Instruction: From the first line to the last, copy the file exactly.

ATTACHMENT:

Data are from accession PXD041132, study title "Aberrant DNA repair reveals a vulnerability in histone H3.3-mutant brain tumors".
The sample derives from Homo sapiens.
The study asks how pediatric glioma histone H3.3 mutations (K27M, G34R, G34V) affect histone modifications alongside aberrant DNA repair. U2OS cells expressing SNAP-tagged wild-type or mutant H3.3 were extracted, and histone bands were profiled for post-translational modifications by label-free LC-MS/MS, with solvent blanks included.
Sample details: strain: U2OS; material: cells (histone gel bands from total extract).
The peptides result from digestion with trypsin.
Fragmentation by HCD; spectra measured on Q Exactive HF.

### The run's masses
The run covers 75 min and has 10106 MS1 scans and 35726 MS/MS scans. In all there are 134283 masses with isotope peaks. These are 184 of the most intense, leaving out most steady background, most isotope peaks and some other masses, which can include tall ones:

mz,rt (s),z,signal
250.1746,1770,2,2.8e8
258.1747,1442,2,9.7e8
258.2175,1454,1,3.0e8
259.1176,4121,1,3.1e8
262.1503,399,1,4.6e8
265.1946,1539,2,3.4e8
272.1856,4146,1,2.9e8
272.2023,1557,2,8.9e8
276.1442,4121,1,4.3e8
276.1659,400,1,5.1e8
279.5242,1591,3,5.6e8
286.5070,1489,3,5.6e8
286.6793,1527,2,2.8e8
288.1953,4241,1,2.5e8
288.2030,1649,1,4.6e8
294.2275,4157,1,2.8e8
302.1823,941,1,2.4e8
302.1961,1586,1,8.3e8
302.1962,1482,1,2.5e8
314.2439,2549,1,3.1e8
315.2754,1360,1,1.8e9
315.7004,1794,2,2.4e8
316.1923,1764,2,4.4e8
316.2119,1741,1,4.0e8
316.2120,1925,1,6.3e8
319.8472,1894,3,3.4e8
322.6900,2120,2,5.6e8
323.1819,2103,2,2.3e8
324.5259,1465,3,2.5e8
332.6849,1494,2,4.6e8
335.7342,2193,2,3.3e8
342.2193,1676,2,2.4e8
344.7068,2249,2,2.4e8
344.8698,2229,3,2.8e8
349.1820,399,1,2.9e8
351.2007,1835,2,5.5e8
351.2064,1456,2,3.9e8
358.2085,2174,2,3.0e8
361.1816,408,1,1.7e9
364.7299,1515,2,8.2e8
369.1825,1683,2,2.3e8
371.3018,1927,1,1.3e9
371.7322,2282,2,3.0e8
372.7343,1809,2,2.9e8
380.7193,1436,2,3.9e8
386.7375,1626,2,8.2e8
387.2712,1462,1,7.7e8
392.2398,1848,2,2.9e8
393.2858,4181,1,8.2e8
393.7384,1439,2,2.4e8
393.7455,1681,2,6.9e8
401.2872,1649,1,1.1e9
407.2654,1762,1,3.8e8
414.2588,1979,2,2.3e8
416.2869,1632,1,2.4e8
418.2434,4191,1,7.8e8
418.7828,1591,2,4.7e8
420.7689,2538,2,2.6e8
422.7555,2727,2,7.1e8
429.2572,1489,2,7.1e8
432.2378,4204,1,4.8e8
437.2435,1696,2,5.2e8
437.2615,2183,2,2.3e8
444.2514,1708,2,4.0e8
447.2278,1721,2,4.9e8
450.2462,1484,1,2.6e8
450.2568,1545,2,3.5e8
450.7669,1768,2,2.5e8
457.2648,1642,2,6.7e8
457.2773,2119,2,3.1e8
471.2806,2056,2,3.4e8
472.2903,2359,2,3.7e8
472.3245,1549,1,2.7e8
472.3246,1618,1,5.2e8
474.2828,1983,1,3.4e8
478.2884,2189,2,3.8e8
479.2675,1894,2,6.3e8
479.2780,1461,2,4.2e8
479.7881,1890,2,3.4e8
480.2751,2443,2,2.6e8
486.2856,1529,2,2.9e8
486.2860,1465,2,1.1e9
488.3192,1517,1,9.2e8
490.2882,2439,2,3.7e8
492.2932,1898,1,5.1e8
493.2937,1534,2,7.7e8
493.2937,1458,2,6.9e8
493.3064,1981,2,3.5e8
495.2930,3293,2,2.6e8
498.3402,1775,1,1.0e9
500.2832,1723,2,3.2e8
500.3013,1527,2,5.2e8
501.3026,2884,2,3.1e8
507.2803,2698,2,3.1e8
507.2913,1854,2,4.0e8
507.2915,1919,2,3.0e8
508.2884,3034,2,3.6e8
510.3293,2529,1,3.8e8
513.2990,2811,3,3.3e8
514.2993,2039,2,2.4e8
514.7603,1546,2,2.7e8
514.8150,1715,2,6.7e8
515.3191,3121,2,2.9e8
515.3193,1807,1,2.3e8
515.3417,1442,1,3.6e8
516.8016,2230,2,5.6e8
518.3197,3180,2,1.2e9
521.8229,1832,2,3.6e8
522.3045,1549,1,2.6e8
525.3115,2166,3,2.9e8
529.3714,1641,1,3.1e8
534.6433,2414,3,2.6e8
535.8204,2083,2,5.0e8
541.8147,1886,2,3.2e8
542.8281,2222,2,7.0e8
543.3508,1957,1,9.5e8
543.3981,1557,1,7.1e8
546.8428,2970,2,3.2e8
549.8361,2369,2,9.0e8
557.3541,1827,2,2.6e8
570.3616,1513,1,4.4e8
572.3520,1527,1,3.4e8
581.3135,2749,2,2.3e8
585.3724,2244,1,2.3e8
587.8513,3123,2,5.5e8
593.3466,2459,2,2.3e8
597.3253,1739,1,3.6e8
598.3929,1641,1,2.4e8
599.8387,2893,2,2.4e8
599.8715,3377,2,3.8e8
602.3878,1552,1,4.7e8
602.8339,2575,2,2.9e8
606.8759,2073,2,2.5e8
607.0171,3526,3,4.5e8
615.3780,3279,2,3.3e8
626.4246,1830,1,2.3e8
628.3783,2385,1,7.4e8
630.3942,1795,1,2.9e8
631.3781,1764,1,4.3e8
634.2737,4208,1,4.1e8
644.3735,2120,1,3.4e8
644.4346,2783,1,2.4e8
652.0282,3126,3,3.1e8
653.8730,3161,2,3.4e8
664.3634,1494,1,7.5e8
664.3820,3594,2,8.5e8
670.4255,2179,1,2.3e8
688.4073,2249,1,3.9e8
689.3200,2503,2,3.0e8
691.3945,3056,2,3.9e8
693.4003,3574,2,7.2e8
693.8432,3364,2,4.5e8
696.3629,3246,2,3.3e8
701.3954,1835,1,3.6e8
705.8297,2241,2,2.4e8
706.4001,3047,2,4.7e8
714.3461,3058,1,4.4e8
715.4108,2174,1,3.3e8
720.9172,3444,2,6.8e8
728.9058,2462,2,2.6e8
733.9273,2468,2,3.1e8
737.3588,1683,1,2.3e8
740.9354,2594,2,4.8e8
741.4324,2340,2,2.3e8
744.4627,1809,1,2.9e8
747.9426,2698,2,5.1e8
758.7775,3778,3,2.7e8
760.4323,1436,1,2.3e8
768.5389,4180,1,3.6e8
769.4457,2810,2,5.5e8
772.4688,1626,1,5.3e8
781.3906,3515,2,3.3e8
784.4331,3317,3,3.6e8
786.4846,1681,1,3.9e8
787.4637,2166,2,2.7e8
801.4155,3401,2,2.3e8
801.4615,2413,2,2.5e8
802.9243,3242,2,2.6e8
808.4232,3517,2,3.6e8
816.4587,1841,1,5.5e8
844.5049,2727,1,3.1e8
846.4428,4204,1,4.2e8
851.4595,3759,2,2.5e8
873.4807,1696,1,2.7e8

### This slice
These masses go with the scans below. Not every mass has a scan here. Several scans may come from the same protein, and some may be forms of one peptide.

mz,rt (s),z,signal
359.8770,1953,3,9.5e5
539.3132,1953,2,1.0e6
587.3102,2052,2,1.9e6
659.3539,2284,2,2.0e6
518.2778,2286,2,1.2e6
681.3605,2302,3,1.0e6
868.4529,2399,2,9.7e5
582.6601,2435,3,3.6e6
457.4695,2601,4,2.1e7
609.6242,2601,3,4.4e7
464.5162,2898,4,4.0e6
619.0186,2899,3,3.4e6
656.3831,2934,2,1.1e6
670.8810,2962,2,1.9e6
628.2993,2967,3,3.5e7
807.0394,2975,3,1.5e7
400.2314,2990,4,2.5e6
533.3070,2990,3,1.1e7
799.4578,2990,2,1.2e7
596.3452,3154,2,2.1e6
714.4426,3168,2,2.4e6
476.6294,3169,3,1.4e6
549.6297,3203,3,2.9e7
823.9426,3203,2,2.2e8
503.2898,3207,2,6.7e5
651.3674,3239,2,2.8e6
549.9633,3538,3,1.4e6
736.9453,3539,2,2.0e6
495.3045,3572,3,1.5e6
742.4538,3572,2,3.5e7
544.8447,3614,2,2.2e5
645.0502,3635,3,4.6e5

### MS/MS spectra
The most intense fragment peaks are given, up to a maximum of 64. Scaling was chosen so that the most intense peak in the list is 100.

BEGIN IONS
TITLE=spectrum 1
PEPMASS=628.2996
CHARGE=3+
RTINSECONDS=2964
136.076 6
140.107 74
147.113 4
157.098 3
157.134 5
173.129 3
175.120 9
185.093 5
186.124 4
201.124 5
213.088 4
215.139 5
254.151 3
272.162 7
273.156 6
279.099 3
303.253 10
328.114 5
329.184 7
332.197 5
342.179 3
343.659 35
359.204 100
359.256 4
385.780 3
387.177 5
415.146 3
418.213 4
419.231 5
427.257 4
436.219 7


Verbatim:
Data are from accession PXD041132, study title "Aberrant DNA repair reveals a vulnerability in histone H3.3-mutant brain tumors".
The sample derives from Homo sapiens.
The study asks how pediatric glioma histone H3.3 mutations (K27M, G34R, G34V) affect histone modifications alongside aberrant DNA repair. U2OS cells expressing SNAP-tagged wild-type or mutant H3.3 were extracted, and histone bands were profiled for post-translational modifications by label-free LC-MS/MS, with solvent blanks included.
Sample details: strain: U2OS; material: cells (histone gel bands from total extract).
The peptides result from digestion with trypsin.
Fragmentation by HCD; spectra measured on Q Exactive HF.

### The run's masses
The run covers 75 min and has 10106 MS1 scans and 35726 MS/MS scans. In all there are 134283 masses with isotope peaks. These are 184 of the most intense, leaving out most steady background, most isotope peaks and some other masses, which can include tall ones:

mz,rt (s),z,signal
250.1746,1770,2,2.8e8
258.1747,1442,2,9.7e8
258.2175,1454,1,3.0e8
259.1176,4121,1,3.1e8
262.1503,399,1,4.6e8
265.1946,1539,2,3.4e8
272.1856,4146,1,2.9e8
272.2023,1557,2,8.9e8
276.1442,4121,1,4.3e8
276.1659,400,1,5.1e8
279.5242,1591,3,5.6e8
286.5070,1489,3,5.6e8
286.6793,1527,2,2.8e8
288.1953,4241,1,2.5e8
288.2030,1649,1,4.6e8
294.2275,4157,1,2.8e8
302.1823,941,1,2.4e8
302.1961,1586,1,8.3e8
302.1962,1482,1,2.5e8
314.2439,2549,1,3.1e8
315.2754,1360,1,1.8e9
315.7004,1794,2,2.4e8
316.1923,1764,2,4.4e8
316.2119,1741,1,4.0e8
316.2120,1925,1,6.3e8
319.8472,1894,3,3.4e8
322.6900,2120,2,5.6e8
323.1819,2103,2,2.3e8
324.5259,1465,3,2.5e8
332.6849,1494,2,4.6e8
335.7342,2193,2,3.3e8
342.2193,1676,2,2.4e8
344.7068,2249,2,2.4e8
344.8698,2229,3,2.8e8
349.1820,399,1,2.9e8
351.2007,1835,2,5.5e8
351.2064,1456,2,3.9e8
358.2085,2174,2,3.0e8
361.1816,408,1,1.7e9
364.7299,1515,2,8.2e8
369.1825,1683,2,2.3e8
371.3018,1927,1,1.3e9
371.7322,2282,2,3.0e8
372.7343,1809,2,2.9e8
380.7193,1436,2,3.9e8
386.7375,1626,2,8.2e8
387.2712,1462,1,7.7e8
392.2398,1848,2,2.9e8
393.2858,4181,1,8.2e8
393.7384,1439,2,2.4e8
393.7455,1681,2,6.9e8
401.2872,1649,1,1.1e9
407.2654,1762,1,3.8e8
414.2588,1979,2,2.3e8
416.2869,1632,1,2.4e8
418.2434,4191,1,7.8e8
418.7828,1591,2,4.7e8
420.7689,2538,2,2.6e8
422.7555,2727,2,7.1e8
429.2572,1489,2,7.1e8
432.2378,4204,1,4.8e8
437.2435,1696,2,5.2e8
437.2615,2183,2,2.3e8
444.2514,1708,2,4.0e8
447.2278,1721,2,4.9e8
450.2462,1484,1,2.6e8
450.2568,1545,2,3.5e8
450.7669,1768,2,2.5e8
457.2648,1642,2,6.7e8
457.2773,2119,2,3.1e8
471.2806,2056,2,3.4e8
472.2903,2359,2,3.7e8
472.3245,1549,1,2.7e8
472.3246,1618,1,5.2e8
474.2828,1983,1,3.4e8
478.2884,2189,2,3.8e8
479.2675,1894,2,6.3e8
479.2780,1461,2,4.2e8
479.7881,1890,2,3.4e8
480.2751,2443,2,2.6e8
486.2856,1529,2,2.9e8
486.2860,1465,2,1.1e9
488.3192,1517,1,9.2e8
490.2882,2439,2,3.7e8
492.2932,1898,1,5.1e8
493.2937,1534,2,7.7e8
493.2937,1458,2,6.9e8
493.3064,1981,2,3.5e8
495.2930,3293,2,2.6e8
498.3402,1775,1,1.0e9
500.2832,1723,2,3.2e8
500.3013,1527,2,5.2e8
501.3026,2884,2,3.1e8
507.2803,2698,2,3.1e8
507.2913,1854,2,4.0e8
507.2915,1919,2,3.0e8
508.2884,3034,2,3.6e8
510.3293,2529,1,3.8e8
513.2990,2811,3,3.3e8
514.2993,2039,2,2.4e8
514.7603,1546,2,2.7e8
514.8150,1715,2,6.7e8
515.3191,3121,2,2.9e8
515.3193,1807,1,2.3e8
515.3417,1442,1,3.6e8
516.8016,2230,2,5.6e8
518.3197,3180,2,1.2e9
521.8229,1832,2,3.6e8
522.3045,1549,1,2.6e8
525.3115,2166,3,2.9e8
529.3714,1641,1,3.1e8
534.6433,2414,3,2.6e8
535.8204,2083,2,5.0e8
541.8147,1886,2,3.2e8
542.8281,2222,2,7.0e8
543.3508,1957,1,9.5e8
543.3981,1557,1,7.1e8
546.8428,2970,2,3.2e8
549.8361,2369,2,9.0e8
557.3541,1827,2,2.6e8
570.3616,1513,1,4.4e8
572.3520,1527,1,3.4e8
581.3135,2749,2,2.3e8
585.3724,2244,1,2.3e8
587.8513,3123,2,5.5e8
593.3466,2459,2,2.3e8
597.3253,1739,1,3.6e8
598.3929,1641,1,2.4e8
599.8387,2893,2,2.4e8
599.8715,3377,2,3.8e8
602.3878,1552,1,4.7e8
602.8339,2575,2,2.9e8
606.8759,2073,2,2.5e8
607.0171,3526,3,4.5e8
615.3780,3279,2,3.3e8
626.4246,1830,1,2.3e8
628.3783,2385,1,7.4e8
630.3942,1795,1,2.9e8
631.3781,1764,1,4.3e8
634.2737,4208,1,4.1e8
644.3735,2120,1,3.4e8
644.4346,2783,1,2.4e8
652.0282,3126,3,3.1e8
653.8730,3161,2,3.4e8
664.3634,1494,1,7.5e8
664.3820,3594,2,8.5e8
670.4255,2179,1,2.3e8
688.4073,2249,1,3.9e8
689.3200,2503,2,3.0e8
691.3945,3056,2,3.9e8
693.4003,3574,2,7.2e8
693.8432,3364,2,4.5e8
696.3629,3246,2,3.3e8
701.3954,1835,1,3.6e8
705.8297,2241,2,2.4e8
706.4001,3047,2,4.7e8
714.3461,3058,1,4.4e8
715.4108,2174,1,3.3e8
720.9172,3444,2,6.8e8
728.9058,2462,2,2.6e8
733.9273,2468,2,3.1e8
737.3588,1683,1,2.3e8
740.9354,2594,2,4.8e8
741.4324,2340,2,2.3e8
744.4627,1809,1,2.9e8
747.9426,2698,2,5.1e8
758.7775,3778,3,2.7e8
760.4323,1436,1,2.3e8
768.5389,4180,1,3.6e8
769.4457,2810,2,5.5e8
772.4688,1626,1,5.3e8
781.3906,3515,2,3.3e8
784.4331,3317,3,3.6e8
786.4846,1681,1,3.9e8
787.4637,2166,2,2.7e8
801.4155,3401,2,2.3e8
801.4615,2413,2,2.5e8
802.9243,3242,2,2.6e8
808.4232,3517,2,3.6e8
816.4587,1841,1,5.5e8
844.5049,2727,1,3.1e8
846.4428,4204,1,4.2e8
851.4595,3759,2,2.5e8
873.4807,1696,1,2.7e8

### This slice
These masses go with the scans below. Not every mass has a scan here. Several scans may come from the same protein, and some may be forms of one peptide.

mz,rt (s),z,signal
359.8770,1953,3,9.5e5
539.3132,1953,2,1.0e6
587.3102,2052,2,1.9e6
659.3539,2284,2,2.0e6
518.2778,2286,2,1.2e6
681.3605,2302,3,1.0e6
868.4529,2399,2,9.7e5
582.6601,2435,3,3.6e6
457.4695,2601,4,2.1e7
609.6242,2601,3,4.4e7
464.5162,2898,4,4.0e6
619.0186,2899,3,3.4e6
656.3831,2934,2,1.1e6
670.8810,2962,2,1.9e6
628.2993,2967,3,3.5e7
807.0394,2975,3,1.5e7
400.2314,2990,4,2.5e6
533.3070,2990,3,1.1e7
799.4578,2990,2,1.2e7
596.3452,3154,2,2.1e6
714.4426,3168,2,2.4e6
476.6294,3169,3,1.4e6
549.6297,3203,3,2.9e7
823.9426,3203,2,2.2e8
503.2898,3207,2,6.7e5
651.3674,3239,2,2.8e6
549.9633,3538,3,1.4e6
736.9453,3539,2,2.0e6
495.3045,3572,3,1.5e6
742.4538,3572,2,3.5e7
544.8447,3614,2,2.2e5
645.0502,3635,3,4.6e5

### MS/MS spectra
The most intense fragment peaks are given, up to a maximum of 64. Scaling was chosen so that the most intense peak in the list is 100.

BEGIN IONS
TITLE=spectrum 1
PEPMASS=628.2996
CHARGE=3+
RTINSECONDS=2964
136.076 6
140.107 74
147.113 4
157.098 3
157.134 5
173.129 3
175.120 9
185.093 5
186.124 4
201.124 5
213.088 4
215.139 5
254.151 3
272.162 7
273.156 6
279.099 3
303.253 10
328.114 5
329.184 7
332.197 5
342.179 3
343.659 35
359.204 100
359.256 4
385.780 3
387.177 5
415.146 3
418.213 4
419.231 5
427.257 4
436.219 7